Root Canal vs. Extraction: Which is the BEST Option?

woman's teeth extraction in dental clinic

Stuck deciding between root canal therapy and tooth removal? Root canal vs. extraction debates are nothing new. But when you understand all of the root canal vs. extraction pros and cons, you can feel completely confident deciding which one is right for you. Make sure you read through all of the advantages and disadvantages so that you know exactly what you’re “getting into” before committing to a specific treatment. It’s not as hard of a choice as you might have thought it was.

Root Canal vs. Extraction Consideration 

A lot of the time people consider a tooth extraction vs. a root canal because they’re in pain, just want things “over with”, or have a problematic tooth they’re tired of dealing with. The quick solution usually seems like pulling the tooth and getting rid of it altogether. But sometimes what seems like the fastest and easiest option isn’t always the best choice.

What a lot of people don’t always consider is that with removing a tooth comes other, future needs. Like replacing it. But there are still times when removing a tooth is better than trying to repair it.[1]

On the other hand, root canal treatment also has a lot of reputation surrounding it. People think it’s painful, not worth it, or that it’s way worse than most other everyday dental treatments out there. But the reality is that getting a root canal is usually one of the last ways to preserve a natural tooth…and it can be done in a completely comfortable, pain-free manner.[2]

Root Canals

Yes, there are times where root canal vs. tooth extraction discussions heavily weighs in favor of endodontic treatment. Remember, root canals are basically like big fillings that run the length of the entire tooth. But instead of only filling the upper portion, you’re removing the nerve inside of it and filling in that void to seal out any bacteria in the infected tooth. If you have an abscessed or dying tooth, a root canal is your only method to save it. Otherwise, a tooth extraction is the last choice available.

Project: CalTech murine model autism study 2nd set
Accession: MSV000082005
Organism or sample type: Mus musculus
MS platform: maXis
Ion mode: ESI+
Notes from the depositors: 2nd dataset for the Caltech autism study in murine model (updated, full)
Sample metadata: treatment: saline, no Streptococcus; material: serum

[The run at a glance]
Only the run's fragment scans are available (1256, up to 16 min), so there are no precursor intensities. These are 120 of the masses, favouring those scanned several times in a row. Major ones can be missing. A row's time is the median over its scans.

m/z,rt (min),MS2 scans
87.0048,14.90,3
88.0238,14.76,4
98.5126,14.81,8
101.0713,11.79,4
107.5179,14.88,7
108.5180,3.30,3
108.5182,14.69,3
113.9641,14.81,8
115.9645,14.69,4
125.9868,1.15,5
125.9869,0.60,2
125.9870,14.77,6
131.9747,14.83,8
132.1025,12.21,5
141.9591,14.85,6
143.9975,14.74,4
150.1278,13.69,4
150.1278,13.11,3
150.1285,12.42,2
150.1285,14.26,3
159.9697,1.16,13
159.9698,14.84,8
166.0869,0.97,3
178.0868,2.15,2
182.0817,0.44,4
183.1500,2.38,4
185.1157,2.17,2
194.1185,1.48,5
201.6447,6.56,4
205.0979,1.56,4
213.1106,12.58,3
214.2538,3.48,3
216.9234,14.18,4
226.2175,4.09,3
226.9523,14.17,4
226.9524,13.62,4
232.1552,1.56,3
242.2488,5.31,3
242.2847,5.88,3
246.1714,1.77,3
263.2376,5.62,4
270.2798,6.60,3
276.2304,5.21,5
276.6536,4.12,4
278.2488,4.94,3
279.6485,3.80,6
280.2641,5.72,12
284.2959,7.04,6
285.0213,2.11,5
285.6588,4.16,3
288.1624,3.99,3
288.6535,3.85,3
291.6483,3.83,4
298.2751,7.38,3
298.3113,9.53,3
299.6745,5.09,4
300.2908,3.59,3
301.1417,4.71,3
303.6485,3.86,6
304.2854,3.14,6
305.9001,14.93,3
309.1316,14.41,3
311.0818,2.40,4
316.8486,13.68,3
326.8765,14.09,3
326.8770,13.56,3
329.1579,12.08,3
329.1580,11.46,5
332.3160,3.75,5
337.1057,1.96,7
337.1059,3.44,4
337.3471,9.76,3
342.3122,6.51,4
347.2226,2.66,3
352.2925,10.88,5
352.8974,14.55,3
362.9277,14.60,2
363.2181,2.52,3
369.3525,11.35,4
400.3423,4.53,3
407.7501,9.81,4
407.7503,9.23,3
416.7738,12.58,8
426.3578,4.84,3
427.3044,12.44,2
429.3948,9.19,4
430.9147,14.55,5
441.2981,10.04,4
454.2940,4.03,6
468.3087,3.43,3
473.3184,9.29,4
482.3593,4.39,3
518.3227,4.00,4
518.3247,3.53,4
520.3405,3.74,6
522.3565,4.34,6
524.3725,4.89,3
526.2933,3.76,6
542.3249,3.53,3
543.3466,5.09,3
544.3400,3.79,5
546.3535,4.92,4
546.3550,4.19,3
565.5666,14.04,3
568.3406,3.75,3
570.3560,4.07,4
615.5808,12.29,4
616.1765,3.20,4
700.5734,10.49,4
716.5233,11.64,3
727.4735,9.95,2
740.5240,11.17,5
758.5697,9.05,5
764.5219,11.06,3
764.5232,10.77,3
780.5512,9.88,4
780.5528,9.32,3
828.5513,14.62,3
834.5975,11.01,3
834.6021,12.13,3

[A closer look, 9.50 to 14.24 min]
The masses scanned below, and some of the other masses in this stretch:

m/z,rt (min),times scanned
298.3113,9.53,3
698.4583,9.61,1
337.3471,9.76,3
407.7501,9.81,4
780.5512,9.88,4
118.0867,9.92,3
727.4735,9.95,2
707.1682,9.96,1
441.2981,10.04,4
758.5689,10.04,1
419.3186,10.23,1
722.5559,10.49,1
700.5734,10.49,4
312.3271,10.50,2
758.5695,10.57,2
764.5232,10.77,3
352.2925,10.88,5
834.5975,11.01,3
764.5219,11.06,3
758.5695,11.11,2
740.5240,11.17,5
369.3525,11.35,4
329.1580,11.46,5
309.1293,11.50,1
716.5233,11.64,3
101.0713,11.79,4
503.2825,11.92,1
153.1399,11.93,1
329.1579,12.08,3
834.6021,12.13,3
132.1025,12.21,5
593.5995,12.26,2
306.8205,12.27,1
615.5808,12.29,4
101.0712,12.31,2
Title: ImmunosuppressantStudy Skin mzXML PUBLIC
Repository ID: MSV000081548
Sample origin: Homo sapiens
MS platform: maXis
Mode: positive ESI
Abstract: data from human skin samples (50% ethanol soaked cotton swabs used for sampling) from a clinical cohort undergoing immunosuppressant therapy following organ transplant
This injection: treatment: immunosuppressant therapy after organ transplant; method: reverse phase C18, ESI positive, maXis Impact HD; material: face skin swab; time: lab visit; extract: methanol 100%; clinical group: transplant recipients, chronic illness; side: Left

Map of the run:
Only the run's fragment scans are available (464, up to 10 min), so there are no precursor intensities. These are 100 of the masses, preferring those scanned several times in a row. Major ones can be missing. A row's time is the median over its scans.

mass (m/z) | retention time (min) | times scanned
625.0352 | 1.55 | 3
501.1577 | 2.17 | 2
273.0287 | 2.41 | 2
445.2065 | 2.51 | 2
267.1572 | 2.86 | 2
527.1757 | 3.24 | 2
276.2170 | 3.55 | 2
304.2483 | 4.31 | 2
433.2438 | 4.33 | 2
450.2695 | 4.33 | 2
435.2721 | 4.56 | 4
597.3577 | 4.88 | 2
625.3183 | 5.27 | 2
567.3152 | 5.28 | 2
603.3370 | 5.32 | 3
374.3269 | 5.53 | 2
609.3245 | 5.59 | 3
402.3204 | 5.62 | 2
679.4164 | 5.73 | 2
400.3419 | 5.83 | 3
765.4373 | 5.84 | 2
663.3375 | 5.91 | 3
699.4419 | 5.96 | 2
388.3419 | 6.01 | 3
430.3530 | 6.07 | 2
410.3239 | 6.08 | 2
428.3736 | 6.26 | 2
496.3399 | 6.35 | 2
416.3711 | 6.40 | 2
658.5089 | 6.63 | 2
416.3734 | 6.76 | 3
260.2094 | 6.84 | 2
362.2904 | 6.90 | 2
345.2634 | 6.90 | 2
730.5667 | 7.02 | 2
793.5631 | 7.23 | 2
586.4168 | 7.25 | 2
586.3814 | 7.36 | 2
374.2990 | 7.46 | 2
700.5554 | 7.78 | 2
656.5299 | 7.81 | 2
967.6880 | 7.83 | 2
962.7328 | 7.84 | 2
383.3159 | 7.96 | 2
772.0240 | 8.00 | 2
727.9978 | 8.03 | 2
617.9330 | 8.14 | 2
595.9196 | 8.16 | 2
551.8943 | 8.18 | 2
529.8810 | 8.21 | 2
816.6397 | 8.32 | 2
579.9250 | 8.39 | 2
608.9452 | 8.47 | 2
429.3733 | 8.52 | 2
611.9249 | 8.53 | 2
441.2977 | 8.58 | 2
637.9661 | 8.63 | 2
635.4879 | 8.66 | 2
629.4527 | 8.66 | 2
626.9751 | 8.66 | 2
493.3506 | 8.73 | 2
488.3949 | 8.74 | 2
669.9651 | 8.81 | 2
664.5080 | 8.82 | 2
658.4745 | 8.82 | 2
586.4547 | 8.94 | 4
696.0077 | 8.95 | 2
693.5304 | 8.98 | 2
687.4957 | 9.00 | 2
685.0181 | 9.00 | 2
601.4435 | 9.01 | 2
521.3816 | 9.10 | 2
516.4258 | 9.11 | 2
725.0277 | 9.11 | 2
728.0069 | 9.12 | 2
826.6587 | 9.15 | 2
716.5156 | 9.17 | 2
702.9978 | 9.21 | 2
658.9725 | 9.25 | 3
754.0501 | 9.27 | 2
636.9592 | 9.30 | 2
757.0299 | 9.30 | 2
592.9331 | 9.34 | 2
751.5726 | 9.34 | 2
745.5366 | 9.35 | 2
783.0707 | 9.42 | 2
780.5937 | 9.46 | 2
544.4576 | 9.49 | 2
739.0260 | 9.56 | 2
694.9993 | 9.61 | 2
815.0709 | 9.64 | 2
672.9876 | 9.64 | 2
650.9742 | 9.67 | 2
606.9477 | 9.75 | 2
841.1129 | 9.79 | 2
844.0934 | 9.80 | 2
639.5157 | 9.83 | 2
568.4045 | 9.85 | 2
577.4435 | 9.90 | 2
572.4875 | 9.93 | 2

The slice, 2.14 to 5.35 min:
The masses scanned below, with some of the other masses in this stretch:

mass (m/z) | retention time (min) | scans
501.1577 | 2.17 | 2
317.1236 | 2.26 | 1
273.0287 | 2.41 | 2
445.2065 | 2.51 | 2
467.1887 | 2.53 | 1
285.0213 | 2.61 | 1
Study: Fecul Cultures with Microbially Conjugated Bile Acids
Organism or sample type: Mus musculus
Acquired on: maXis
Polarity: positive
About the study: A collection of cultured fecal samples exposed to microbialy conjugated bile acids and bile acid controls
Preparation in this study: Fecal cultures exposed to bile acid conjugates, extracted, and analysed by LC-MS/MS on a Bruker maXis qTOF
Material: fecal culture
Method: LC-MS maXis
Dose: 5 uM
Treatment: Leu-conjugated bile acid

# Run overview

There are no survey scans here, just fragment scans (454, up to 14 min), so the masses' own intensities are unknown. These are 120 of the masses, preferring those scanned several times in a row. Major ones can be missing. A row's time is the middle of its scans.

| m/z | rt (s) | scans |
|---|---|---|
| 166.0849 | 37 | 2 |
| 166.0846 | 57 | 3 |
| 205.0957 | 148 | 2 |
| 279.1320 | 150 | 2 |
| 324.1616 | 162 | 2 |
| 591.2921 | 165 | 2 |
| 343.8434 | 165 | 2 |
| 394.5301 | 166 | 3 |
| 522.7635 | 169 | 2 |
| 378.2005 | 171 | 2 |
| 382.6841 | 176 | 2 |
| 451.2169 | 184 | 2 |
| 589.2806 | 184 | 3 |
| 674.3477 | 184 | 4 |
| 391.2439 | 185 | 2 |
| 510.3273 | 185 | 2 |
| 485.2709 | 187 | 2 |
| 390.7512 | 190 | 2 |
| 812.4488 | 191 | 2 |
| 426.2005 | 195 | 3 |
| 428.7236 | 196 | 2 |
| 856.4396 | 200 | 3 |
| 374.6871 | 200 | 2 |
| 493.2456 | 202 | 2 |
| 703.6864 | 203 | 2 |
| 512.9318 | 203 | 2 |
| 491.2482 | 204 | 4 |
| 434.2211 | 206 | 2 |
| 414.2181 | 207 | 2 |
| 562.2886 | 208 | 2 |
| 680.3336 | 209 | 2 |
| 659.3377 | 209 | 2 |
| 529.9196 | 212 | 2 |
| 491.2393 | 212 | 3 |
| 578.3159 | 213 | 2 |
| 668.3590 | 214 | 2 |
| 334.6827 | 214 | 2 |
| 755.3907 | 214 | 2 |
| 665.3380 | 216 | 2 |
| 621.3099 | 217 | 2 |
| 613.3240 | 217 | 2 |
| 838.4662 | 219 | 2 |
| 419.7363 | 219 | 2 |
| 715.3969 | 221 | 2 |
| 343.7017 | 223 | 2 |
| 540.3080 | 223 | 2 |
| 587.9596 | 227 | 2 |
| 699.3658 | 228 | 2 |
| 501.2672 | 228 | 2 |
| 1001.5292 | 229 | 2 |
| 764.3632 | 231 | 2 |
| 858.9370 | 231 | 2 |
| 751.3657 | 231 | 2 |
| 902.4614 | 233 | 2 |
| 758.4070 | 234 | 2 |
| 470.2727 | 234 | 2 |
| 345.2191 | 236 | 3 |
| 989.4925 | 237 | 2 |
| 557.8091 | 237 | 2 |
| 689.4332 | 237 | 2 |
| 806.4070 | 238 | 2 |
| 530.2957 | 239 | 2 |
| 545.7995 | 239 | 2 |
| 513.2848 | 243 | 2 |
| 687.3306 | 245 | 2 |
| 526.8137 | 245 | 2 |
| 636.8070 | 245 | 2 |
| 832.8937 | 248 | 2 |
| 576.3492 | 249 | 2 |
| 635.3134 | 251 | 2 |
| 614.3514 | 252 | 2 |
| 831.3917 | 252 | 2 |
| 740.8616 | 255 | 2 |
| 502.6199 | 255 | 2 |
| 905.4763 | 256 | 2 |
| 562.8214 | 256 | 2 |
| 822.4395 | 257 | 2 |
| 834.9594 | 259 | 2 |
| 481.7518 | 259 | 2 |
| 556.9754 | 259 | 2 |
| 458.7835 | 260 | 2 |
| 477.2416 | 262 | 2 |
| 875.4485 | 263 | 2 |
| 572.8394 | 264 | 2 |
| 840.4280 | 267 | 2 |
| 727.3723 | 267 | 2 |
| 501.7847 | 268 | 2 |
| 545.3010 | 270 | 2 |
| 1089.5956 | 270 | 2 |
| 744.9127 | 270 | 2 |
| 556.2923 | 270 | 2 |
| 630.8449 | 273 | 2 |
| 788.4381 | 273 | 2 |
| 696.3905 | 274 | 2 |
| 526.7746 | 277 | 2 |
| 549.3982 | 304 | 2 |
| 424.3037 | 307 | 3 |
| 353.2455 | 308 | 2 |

Pros

Modern endodontic treatment makes root canal therapy comfortable and efficient. It technically shouldn’t hurt during or after your procedure. Even though it might seem like it costs a little more initially, you’re preserving your tooth and that’s what matters. Root canals treat tooth pain and infection, helping you keep your natural smile for as long as possible. When you maintain a root canal-treated tooth, you’re avoiding a host of complications like changes in your bite alignment, having to replace the tooth with an implant or bridge, or cosmetic issues caused by missing teeth.

Cons

Most people consider the root canal vs. tooth extraction price the biggest disadvantage of endodontic treatment. Plus, there’s the fact that it just takes a lot longer to complete a root canal than it is to take your tooth out. But the investment actually saves you time and money, so it’s not as much of a “con” as what you might think it is. And no, root canal treatment doesn’t hurt or cause excruciating pain like you’ve heard in old wives’ tales. Modern equipment is extremely accurate and when paired with efficient numbing medications, your tooth shouldn’t feel a thing. The only exception is being sore where the injection was administered or in your jaw because of keeping your mouth open for a longer procedure.

Tooth Extractions

Is getting your tooth pulled easier than the “hassle” of root canal treatment? Maybe yes, maybe no. Emergency and therapeutic tooth extractions are often a go-to solution if you have an excruciating toothache or broken tooth. But an extraction vs. root canal isn’t always an equal comparison in every situation. Sometimes you need to take all of your teeth out to get dentures, for example. Or maybe you have really aggressive periodontal disease—a root canal won’t treat that—and if you can’t save your teeth, you might be extracting them and replacing them with dental implants.

Sometimes pulling a tooth really is the best answer to your dental problems.

Pros